Harmonica player and writer who created The Rag Trade and On The Buses

Born: 1920;

Died: April 12, 2018

RONALD Chesney, who has died aged 98, was a celebrated comedy writer, who, with his writing partner Ronnie Wolfe, created some of the most successful sit-coms of the 1960s and 70s, including The Rag Trade and On The Buses. Chesney was also for many years a successful harmonica player who performed with Duke Ellington, Gracie Fields and many others.

Chesney had come to his career as a writer in the 1950s while working on the BBC radio show Educating Archie, featuring the ventriloquist Peter Brough and his doll Archie Andrews. Chesney had a regular role on the show as a harmonica player and Wolfe was a scriptwriter for the programme. The pair hit it off and began working together as writers.

Their first hit was the BBC show The Rag Trade, which was groundbreaking when it was first shown in 1961. Before that, sit-coms and television comedies had tended to be domestic or suburban affairs, but The Rag Trade was set in a ordinary workplace - a garment factory - and as such was something new to television. Most of the comedy came from the conflict between the management, led by Peter Jones, and the workers, led by the shop steward Miriam Karlin, who provided the show's catchphrase: "everybody out!"

However, it was the duo's first ITV show On The Buses that took them to new heights and led to them being described as the nation's Other Two Ronnies. Again, the show was set in a workplace - this time a bus depot - and featured a pair of dodgy drivers, played by Reg Varney and Bob Grant, always trying to get the better of their grumpy inspector Blakey, played by Stephen Lewis. The catchphrase this time was "I'll get you Butler!" It was a huge hit and led to three successful movies.

For Chesney, his success as a writer meant that he had reached the absolute top of two different professions. Born Rene Cadier in the UK to French parents, he left school at 16 to become a professional harmonica player and entertained troops during the Second World War. He also performed at the Albert Hall and the Palladium and made professional recordings for HMV and EMI. In 1959, he coached the actor Liam Redmond on playing the harmonica in the film No Trees in The Street, starring Sylvia Syms.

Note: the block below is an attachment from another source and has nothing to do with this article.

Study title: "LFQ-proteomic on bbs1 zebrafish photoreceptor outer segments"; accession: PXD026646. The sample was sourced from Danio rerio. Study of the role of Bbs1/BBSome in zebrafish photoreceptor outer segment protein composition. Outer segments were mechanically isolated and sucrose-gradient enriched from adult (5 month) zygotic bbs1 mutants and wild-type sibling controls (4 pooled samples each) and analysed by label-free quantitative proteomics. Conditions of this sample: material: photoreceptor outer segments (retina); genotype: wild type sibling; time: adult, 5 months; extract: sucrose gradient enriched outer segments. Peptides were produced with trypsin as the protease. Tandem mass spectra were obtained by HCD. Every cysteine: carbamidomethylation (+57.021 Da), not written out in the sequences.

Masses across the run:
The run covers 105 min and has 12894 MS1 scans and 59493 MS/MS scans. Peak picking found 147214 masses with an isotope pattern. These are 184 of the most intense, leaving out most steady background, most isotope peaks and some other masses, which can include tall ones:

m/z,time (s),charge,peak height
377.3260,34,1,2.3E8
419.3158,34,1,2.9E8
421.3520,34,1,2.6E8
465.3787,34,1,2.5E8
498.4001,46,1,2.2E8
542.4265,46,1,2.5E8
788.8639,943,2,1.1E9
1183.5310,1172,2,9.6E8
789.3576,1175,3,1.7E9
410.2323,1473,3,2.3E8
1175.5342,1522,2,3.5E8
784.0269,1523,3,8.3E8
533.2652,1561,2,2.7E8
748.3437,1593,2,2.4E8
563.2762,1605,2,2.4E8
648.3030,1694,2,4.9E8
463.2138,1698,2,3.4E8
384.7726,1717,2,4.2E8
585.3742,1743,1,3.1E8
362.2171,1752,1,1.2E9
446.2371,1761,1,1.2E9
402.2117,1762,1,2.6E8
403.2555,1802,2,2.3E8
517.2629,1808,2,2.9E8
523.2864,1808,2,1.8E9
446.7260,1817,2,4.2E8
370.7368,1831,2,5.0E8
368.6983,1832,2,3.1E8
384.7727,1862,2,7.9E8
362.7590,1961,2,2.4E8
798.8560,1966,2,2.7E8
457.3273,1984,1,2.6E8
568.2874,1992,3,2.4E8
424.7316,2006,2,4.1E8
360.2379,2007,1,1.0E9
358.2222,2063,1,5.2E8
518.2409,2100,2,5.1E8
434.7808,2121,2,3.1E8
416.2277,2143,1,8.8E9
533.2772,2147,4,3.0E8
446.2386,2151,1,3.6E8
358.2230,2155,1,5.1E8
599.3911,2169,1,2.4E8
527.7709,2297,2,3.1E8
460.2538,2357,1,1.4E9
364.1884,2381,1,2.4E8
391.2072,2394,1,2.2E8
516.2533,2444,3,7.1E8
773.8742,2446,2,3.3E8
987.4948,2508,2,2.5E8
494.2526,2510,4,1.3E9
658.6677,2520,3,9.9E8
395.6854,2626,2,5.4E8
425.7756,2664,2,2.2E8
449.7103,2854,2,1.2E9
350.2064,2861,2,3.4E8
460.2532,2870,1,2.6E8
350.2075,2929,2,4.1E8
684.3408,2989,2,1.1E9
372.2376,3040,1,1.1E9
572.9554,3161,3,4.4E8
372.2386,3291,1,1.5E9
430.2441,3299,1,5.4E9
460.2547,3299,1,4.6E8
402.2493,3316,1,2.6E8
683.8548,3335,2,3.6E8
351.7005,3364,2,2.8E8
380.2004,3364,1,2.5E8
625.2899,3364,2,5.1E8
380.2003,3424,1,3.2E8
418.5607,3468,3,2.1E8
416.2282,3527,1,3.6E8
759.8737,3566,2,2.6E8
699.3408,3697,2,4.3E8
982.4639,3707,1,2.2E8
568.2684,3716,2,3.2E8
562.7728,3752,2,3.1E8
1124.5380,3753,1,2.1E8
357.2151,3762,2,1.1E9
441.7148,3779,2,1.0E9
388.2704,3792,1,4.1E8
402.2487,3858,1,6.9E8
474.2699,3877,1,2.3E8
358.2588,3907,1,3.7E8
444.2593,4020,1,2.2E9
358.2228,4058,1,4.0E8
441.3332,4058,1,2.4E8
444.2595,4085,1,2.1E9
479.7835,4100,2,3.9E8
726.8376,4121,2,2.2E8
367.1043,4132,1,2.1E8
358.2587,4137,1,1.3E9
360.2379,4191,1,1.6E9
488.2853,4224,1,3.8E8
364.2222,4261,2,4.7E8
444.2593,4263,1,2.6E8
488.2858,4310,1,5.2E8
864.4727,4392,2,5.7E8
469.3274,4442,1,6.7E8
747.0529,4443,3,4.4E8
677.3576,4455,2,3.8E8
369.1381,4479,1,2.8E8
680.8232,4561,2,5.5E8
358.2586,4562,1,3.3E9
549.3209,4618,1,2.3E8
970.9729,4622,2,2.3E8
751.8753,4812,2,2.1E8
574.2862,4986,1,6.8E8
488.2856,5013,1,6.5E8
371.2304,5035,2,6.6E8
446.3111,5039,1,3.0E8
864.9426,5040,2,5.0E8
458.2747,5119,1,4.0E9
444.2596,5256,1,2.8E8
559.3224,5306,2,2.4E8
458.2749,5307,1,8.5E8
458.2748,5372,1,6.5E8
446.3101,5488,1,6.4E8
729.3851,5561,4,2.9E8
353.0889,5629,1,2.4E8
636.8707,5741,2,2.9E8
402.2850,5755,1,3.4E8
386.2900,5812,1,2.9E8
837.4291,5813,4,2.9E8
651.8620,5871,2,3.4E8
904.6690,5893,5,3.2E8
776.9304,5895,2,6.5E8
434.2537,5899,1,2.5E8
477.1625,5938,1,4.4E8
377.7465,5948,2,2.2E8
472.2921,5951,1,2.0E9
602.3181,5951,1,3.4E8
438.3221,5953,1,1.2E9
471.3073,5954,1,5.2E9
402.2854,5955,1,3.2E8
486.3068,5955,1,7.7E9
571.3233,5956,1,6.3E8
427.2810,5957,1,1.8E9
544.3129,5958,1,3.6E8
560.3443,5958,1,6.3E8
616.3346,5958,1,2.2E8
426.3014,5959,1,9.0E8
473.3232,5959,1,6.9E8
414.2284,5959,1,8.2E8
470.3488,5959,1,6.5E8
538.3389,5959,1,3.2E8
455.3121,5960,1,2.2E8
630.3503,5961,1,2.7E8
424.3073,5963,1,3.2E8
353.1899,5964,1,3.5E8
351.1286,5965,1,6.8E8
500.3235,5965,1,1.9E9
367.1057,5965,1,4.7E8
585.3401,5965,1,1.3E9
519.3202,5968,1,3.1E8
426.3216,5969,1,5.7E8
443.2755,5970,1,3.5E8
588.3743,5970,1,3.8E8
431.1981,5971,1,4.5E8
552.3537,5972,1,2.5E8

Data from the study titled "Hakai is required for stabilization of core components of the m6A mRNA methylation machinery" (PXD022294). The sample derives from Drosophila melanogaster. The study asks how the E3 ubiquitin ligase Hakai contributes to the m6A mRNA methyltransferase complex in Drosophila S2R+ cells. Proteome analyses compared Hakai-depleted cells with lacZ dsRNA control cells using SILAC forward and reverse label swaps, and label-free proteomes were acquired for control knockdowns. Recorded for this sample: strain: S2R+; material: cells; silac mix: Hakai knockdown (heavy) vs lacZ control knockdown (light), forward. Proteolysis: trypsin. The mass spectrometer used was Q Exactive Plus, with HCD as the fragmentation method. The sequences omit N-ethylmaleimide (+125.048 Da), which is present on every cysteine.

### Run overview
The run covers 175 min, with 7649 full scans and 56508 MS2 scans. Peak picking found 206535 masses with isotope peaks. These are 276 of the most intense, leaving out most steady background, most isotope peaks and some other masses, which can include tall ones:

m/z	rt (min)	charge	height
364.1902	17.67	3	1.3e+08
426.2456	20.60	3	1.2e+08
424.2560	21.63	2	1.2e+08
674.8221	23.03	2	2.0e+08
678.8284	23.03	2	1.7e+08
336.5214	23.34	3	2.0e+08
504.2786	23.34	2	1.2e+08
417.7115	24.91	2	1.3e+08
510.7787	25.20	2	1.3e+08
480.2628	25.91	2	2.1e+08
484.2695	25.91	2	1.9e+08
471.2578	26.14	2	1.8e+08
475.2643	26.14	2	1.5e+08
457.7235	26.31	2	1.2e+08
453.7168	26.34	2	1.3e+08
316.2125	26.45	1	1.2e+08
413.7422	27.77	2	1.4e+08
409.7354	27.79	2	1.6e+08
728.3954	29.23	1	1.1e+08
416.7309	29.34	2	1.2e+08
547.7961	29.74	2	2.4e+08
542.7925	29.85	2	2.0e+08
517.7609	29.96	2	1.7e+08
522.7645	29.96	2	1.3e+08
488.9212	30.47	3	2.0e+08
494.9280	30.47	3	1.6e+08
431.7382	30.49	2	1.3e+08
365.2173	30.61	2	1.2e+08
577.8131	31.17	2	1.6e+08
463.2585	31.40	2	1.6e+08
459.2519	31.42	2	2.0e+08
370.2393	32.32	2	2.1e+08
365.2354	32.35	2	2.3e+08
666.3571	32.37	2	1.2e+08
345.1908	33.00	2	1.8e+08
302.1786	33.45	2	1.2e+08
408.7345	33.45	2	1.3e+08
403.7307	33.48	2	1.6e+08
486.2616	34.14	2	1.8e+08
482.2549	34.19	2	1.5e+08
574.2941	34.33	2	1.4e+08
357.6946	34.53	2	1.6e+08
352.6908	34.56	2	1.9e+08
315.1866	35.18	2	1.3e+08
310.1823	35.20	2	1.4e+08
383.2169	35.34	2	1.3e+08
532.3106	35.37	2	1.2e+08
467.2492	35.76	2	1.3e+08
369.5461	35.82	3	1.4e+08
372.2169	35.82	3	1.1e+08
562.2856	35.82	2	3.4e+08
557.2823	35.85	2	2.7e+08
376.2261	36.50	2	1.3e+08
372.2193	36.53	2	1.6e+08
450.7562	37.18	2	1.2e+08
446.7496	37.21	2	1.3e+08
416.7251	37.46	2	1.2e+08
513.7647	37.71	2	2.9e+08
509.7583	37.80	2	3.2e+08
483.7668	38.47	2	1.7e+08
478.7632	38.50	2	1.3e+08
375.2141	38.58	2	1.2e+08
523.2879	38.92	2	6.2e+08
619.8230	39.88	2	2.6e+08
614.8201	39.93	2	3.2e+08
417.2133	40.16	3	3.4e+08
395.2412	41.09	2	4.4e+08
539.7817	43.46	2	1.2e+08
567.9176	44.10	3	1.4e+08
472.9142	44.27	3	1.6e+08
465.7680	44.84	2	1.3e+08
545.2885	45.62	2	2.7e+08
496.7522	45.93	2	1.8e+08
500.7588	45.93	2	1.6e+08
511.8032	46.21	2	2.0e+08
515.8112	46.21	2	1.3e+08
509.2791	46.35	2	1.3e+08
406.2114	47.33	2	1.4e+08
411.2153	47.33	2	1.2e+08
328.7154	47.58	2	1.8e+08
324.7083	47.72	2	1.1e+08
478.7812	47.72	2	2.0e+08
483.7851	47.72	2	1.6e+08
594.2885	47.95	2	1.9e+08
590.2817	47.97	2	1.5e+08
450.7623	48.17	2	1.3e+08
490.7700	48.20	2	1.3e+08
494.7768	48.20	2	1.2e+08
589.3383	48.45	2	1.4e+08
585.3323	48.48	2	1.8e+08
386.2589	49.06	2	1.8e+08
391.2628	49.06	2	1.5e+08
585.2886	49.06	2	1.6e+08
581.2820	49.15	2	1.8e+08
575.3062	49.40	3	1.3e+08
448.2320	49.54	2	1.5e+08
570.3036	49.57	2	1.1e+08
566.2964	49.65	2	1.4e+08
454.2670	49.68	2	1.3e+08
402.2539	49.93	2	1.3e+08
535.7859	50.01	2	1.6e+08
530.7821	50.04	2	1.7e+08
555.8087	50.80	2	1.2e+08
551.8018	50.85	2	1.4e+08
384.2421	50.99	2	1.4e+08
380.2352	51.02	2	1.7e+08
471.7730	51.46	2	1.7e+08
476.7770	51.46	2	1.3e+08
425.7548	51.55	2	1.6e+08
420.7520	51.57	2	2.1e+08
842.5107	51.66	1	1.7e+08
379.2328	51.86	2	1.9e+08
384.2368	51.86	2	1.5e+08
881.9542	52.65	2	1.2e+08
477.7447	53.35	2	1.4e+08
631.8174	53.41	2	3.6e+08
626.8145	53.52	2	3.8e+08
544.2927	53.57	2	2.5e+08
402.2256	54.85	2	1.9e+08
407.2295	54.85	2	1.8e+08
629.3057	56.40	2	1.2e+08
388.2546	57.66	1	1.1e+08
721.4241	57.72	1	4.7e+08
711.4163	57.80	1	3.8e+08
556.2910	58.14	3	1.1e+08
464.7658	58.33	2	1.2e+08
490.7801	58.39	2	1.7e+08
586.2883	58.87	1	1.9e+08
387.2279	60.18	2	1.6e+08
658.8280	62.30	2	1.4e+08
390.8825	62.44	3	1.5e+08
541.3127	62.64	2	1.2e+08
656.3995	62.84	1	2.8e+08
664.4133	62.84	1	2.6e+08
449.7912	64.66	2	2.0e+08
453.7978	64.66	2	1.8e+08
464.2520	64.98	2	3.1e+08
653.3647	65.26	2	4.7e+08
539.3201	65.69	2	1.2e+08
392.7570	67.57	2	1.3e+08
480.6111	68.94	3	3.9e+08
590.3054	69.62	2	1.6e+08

However, it was the musical spot on the Archie Andrews show that led to his success in his second career in writing. The Rag Trade, which ran on the BBC from 1961-63 and then again on ITV from 1977-78, was his first hit, but it led to a string of others.

In 1963, there was Meet The Wife starring Thora Hird and Freddie Frinton as a middle-aged couple; two years later, there was The Bed Sit Girl with Sheila Hancock as a bored typist and then in 1967 Sorry I'm Single with Derek Nimmo as a grown-up student.

After the success of On The Buses, which ran for 73 episodes from 1969-73 and at its height was watched by 16million people, Chesney and Wolfe also wrote other hits for ITV. There was Romany Jones in 1972, which featured Arthur Mullard and Queenie Watts as a couple living on a caravan site; there was then a follow-up, Yus My Dear, featuring the same couple living in a new council house. There was also a spin-off from On The Buses called Don't Drink the Water following Blakey on retirement in Spain.

The writing duo's final British series was Take a Letter Mr Jones in 1981. It featured John Inman between series of Are You Being Served? as the male secretary to a female boss played by Rula Lenska, but it was not a success and ran for only one series.

Chesney, who was married with two children, continued to play the harmonica and was president of the National Harmonica League.